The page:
Nearly the end of May and we’ve yet to have a spell of really good growing weather this year. The forecasts have often suggested that things might be getting better only for it not to materialise, so I’m trying to attenuate my hopes for the coming week. Gales are particularly unwelcome and all you can do is batten down the hatches and hope for minimal damage. We desperately need a growth spurt, we have a garden club visiting on June 9th. At least there should be some understanding and sympathy from them if they’re gardeners themselves.
Still, I braved the wind and rain yesterday to get some pictures of what’s going on out there. Six things, the main requirement being that they stay still long enough to photograph. Apologies for any blurred pictures. I suspect there will be quite a few when you follow the Piper, aka the Propagator, down his garden path.
Maianthemum racemosum subsp. amplexicaule ‘Emily Moody’. Last week one of my six was Maianthemum racemosum. It should have been Maianthemum racemosum subsp. amplexicaule. There are two subspecies of M. racemosum recognized; M. racemosum subsp. racemosum, which grows in the eastern United States and M. racemosum subsp. amplexicaule, which grows in the west. Both of the forms I have appear to belong to the western form, which because it is generally bigger and more ornamental, is the form usually encountered in cultivation. ‘Emily Moody’ appears to be a selection of the western form but I can find no information about its origins. Crûg Farm Nursery list a form that was selected by Dan Hinckley and has the collection number BSWJ1358 (odd that Hinckley doesn’t feature in the collection number) and it looks very similar.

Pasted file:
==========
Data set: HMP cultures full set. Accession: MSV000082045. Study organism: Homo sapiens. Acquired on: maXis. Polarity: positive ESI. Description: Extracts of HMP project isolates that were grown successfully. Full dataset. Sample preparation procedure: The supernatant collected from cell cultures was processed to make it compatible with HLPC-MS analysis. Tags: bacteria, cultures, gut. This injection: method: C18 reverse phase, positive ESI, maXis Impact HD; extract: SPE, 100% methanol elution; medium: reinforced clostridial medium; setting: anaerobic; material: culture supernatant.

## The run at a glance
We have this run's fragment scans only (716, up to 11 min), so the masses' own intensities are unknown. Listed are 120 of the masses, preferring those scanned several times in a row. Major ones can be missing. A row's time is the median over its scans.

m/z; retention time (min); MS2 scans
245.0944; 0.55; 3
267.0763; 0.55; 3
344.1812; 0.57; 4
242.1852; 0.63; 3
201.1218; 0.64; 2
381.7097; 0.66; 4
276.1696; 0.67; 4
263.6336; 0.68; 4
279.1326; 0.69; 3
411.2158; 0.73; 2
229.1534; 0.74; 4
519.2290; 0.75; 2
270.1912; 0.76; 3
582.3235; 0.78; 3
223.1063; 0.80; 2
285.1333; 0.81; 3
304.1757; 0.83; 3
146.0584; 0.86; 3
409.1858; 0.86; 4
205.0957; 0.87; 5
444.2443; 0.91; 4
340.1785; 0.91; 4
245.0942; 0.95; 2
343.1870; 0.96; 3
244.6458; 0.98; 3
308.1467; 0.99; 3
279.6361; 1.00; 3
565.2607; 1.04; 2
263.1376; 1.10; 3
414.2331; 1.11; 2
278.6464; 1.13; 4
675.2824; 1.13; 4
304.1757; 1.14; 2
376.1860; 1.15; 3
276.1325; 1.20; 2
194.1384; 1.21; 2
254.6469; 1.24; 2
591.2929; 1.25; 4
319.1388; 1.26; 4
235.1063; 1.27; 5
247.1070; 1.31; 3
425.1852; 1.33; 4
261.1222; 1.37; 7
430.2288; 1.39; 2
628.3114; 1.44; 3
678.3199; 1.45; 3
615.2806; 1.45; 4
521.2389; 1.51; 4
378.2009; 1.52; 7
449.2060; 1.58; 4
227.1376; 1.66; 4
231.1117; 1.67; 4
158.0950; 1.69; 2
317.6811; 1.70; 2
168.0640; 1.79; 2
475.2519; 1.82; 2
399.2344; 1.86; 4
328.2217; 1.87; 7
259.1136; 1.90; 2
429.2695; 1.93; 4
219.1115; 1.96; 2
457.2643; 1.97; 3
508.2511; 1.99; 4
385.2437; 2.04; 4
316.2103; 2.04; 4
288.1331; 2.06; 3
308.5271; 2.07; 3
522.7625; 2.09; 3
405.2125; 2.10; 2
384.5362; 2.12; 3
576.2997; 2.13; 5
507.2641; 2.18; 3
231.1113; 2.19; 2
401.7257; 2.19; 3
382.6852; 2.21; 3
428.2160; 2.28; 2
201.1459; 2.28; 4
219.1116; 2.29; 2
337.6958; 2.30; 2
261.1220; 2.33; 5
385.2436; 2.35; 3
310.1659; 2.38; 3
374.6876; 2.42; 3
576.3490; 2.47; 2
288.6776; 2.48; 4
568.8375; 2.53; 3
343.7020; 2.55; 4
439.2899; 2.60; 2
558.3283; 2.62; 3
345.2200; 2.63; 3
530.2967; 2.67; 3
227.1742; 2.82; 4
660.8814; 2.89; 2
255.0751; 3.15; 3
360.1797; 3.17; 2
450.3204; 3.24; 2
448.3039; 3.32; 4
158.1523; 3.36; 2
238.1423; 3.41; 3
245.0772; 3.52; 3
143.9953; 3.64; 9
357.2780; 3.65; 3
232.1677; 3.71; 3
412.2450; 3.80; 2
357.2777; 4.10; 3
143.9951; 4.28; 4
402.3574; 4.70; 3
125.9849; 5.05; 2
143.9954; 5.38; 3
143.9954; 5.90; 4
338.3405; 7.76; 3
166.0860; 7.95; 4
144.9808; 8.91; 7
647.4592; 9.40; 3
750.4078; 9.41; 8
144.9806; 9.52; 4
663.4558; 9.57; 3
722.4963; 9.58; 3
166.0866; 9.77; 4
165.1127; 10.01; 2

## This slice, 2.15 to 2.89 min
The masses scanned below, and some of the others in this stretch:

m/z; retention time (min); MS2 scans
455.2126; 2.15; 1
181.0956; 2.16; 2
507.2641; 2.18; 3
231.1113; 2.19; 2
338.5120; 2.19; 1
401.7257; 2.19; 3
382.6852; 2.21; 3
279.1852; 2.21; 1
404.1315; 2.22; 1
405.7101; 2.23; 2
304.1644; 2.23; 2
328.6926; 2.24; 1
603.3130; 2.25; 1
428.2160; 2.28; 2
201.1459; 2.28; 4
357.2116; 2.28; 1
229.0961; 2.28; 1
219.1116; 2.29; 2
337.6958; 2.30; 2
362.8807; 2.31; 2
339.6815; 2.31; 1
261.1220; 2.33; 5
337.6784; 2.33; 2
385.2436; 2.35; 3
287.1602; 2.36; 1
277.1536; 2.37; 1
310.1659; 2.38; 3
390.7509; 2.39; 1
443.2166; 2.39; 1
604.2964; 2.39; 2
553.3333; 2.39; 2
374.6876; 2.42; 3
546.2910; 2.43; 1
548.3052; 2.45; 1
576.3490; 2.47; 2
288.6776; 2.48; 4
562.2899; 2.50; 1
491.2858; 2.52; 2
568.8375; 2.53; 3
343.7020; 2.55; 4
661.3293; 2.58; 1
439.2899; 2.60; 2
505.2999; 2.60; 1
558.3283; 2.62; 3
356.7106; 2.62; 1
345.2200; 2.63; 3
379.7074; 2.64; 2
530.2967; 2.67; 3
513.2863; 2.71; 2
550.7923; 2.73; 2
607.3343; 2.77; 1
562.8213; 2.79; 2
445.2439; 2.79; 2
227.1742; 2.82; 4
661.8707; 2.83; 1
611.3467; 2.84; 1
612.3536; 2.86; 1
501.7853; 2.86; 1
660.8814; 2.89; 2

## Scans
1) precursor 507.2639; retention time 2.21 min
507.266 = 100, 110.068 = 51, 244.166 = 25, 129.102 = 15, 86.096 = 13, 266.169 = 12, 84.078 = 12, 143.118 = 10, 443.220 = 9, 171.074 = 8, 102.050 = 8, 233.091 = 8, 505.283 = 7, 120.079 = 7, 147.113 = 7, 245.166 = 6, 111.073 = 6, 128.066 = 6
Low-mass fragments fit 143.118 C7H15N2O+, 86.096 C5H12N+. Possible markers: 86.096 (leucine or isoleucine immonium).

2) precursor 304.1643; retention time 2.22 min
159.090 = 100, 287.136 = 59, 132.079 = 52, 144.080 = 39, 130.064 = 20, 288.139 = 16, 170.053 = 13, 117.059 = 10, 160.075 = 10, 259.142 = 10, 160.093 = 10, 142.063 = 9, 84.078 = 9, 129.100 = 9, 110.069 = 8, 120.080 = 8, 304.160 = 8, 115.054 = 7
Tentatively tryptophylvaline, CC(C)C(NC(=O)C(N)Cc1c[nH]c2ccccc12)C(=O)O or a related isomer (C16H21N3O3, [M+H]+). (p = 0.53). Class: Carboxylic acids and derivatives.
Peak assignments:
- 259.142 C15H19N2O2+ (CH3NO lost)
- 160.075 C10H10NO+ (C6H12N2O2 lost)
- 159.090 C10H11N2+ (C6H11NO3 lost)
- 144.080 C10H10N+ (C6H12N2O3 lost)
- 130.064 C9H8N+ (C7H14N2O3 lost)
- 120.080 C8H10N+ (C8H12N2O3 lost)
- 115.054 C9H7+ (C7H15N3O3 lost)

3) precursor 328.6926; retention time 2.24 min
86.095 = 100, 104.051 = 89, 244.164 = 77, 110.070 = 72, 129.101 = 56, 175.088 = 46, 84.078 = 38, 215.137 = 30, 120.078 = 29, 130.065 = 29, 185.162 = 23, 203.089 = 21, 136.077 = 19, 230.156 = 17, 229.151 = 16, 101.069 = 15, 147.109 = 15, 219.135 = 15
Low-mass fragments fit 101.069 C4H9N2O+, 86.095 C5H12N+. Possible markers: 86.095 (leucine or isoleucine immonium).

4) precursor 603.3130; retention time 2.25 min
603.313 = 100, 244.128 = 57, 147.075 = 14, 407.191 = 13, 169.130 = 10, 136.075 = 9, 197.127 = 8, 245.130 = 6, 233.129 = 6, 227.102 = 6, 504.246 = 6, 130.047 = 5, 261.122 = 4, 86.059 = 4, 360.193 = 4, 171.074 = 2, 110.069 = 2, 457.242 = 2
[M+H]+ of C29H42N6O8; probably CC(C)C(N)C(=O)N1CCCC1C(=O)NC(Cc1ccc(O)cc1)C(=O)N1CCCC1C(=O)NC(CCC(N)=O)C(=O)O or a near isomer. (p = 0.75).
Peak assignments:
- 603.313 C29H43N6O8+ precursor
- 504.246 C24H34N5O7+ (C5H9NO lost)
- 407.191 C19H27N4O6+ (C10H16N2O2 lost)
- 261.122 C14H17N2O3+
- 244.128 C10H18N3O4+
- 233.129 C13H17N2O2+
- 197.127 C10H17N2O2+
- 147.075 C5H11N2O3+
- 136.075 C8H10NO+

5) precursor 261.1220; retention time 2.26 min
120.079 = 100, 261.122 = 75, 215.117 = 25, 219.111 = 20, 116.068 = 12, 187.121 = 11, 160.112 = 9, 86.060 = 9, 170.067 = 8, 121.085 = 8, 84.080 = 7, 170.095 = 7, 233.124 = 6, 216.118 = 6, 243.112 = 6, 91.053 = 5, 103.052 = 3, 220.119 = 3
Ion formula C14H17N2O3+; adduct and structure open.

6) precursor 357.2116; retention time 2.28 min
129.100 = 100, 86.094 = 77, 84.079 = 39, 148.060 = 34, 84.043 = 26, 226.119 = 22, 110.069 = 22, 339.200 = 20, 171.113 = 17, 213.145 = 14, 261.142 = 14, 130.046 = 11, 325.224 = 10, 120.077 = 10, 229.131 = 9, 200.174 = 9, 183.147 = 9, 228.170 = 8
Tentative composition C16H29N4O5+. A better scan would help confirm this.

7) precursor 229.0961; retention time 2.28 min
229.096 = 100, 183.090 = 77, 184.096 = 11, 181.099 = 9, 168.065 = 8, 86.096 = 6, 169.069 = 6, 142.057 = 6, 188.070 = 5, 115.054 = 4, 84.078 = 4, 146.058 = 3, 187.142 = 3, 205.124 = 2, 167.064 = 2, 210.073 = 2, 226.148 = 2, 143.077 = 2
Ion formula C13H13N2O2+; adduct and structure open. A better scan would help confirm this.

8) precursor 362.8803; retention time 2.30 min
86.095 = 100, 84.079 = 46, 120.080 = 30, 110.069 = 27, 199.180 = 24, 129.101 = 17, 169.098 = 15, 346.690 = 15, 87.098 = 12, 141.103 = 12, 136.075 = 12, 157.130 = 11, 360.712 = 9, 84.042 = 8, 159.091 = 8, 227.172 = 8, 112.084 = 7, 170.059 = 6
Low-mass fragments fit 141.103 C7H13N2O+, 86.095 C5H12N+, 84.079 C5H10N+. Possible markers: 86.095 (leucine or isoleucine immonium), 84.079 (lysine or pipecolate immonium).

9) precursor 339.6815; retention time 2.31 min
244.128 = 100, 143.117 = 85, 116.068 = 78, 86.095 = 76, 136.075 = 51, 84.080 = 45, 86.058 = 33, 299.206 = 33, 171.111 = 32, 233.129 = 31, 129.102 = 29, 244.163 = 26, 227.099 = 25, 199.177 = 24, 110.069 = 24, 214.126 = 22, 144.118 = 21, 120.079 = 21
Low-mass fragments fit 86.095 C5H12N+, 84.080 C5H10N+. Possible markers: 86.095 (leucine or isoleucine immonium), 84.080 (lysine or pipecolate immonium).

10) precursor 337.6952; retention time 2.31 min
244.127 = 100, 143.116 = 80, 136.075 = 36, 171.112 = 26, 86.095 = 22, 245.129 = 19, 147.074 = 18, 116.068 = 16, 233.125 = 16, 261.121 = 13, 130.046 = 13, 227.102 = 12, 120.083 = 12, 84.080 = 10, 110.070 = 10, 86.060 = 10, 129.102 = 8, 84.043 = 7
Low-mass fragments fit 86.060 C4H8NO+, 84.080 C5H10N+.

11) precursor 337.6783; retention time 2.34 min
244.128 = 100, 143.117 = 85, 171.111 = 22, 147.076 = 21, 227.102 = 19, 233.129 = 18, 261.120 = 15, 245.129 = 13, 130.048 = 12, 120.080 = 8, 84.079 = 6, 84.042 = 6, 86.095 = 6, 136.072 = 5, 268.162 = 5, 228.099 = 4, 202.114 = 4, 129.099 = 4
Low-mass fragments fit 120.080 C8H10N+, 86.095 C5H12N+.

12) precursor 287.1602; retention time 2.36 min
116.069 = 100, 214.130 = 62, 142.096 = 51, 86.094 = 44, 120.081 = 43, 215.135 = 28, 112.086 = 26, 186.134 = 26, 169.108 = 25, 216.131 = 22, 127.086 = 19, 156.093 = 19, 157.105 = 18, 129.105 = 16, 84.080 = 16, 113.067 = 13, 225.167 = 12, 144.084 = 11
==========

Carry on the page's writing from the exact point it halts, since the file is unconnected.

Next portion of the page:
My plant of ‘Emily Moody’ is just short of 3 feet tall, against 2 feet for the other form, and has bigger, broader leaves. The flower panicles are larger and strongly scented like lily of the valley. To my nose it is a stronger and sweeter scent than the other form. It is just as undemanding as the shorter form but has spread much more slowly. I think it’s a fabulous plant and would definitely say it’s worth trying to get hold of in preference to the more widely available shorter form. The RHS online plantfinder lists 7 suppliers for ‘Emily Moody’, 59 for M. racemosum and 3 for M. racemosum subsp. amplexicaule. M. racemosum subsp. racemosum has no suppliers listed. Make of that what you will.
It produces fruits which are greenish brown and eventually are said to turn red, which I am not sure I’ve seen. Even so, I have collected, sown and germinated seeds from it. Seeds sown in late September 2019 have germinated well this spring, with just a few germinating last year which I left untouched.
Polygonatum mengzense tonkinensis HWJ573. This was a Barracott Plants purchase though its collection number shows it was a Dan Hinckley/Blethyn Wynn-Jones (Crûg) collection. Their description says it was collected on Vietnam’s highest mountain, Fan Si Pan, in 1999. In my garden it is evergreen, the new shoots emerging in April-May, the leaves a rich purplish brown colour and the stems striated the same against a green ground. The flowers open as the stems grow up, small, green and inconspicuous but followed by berries which finally turn red as the following year’s flowers open. The stems are 2 feet long but arching out in all directions meaning it hasn’t made a dense clump though the stems are close at ground level. I have raised several seedlings which have been very slow and none have had such strong colouring.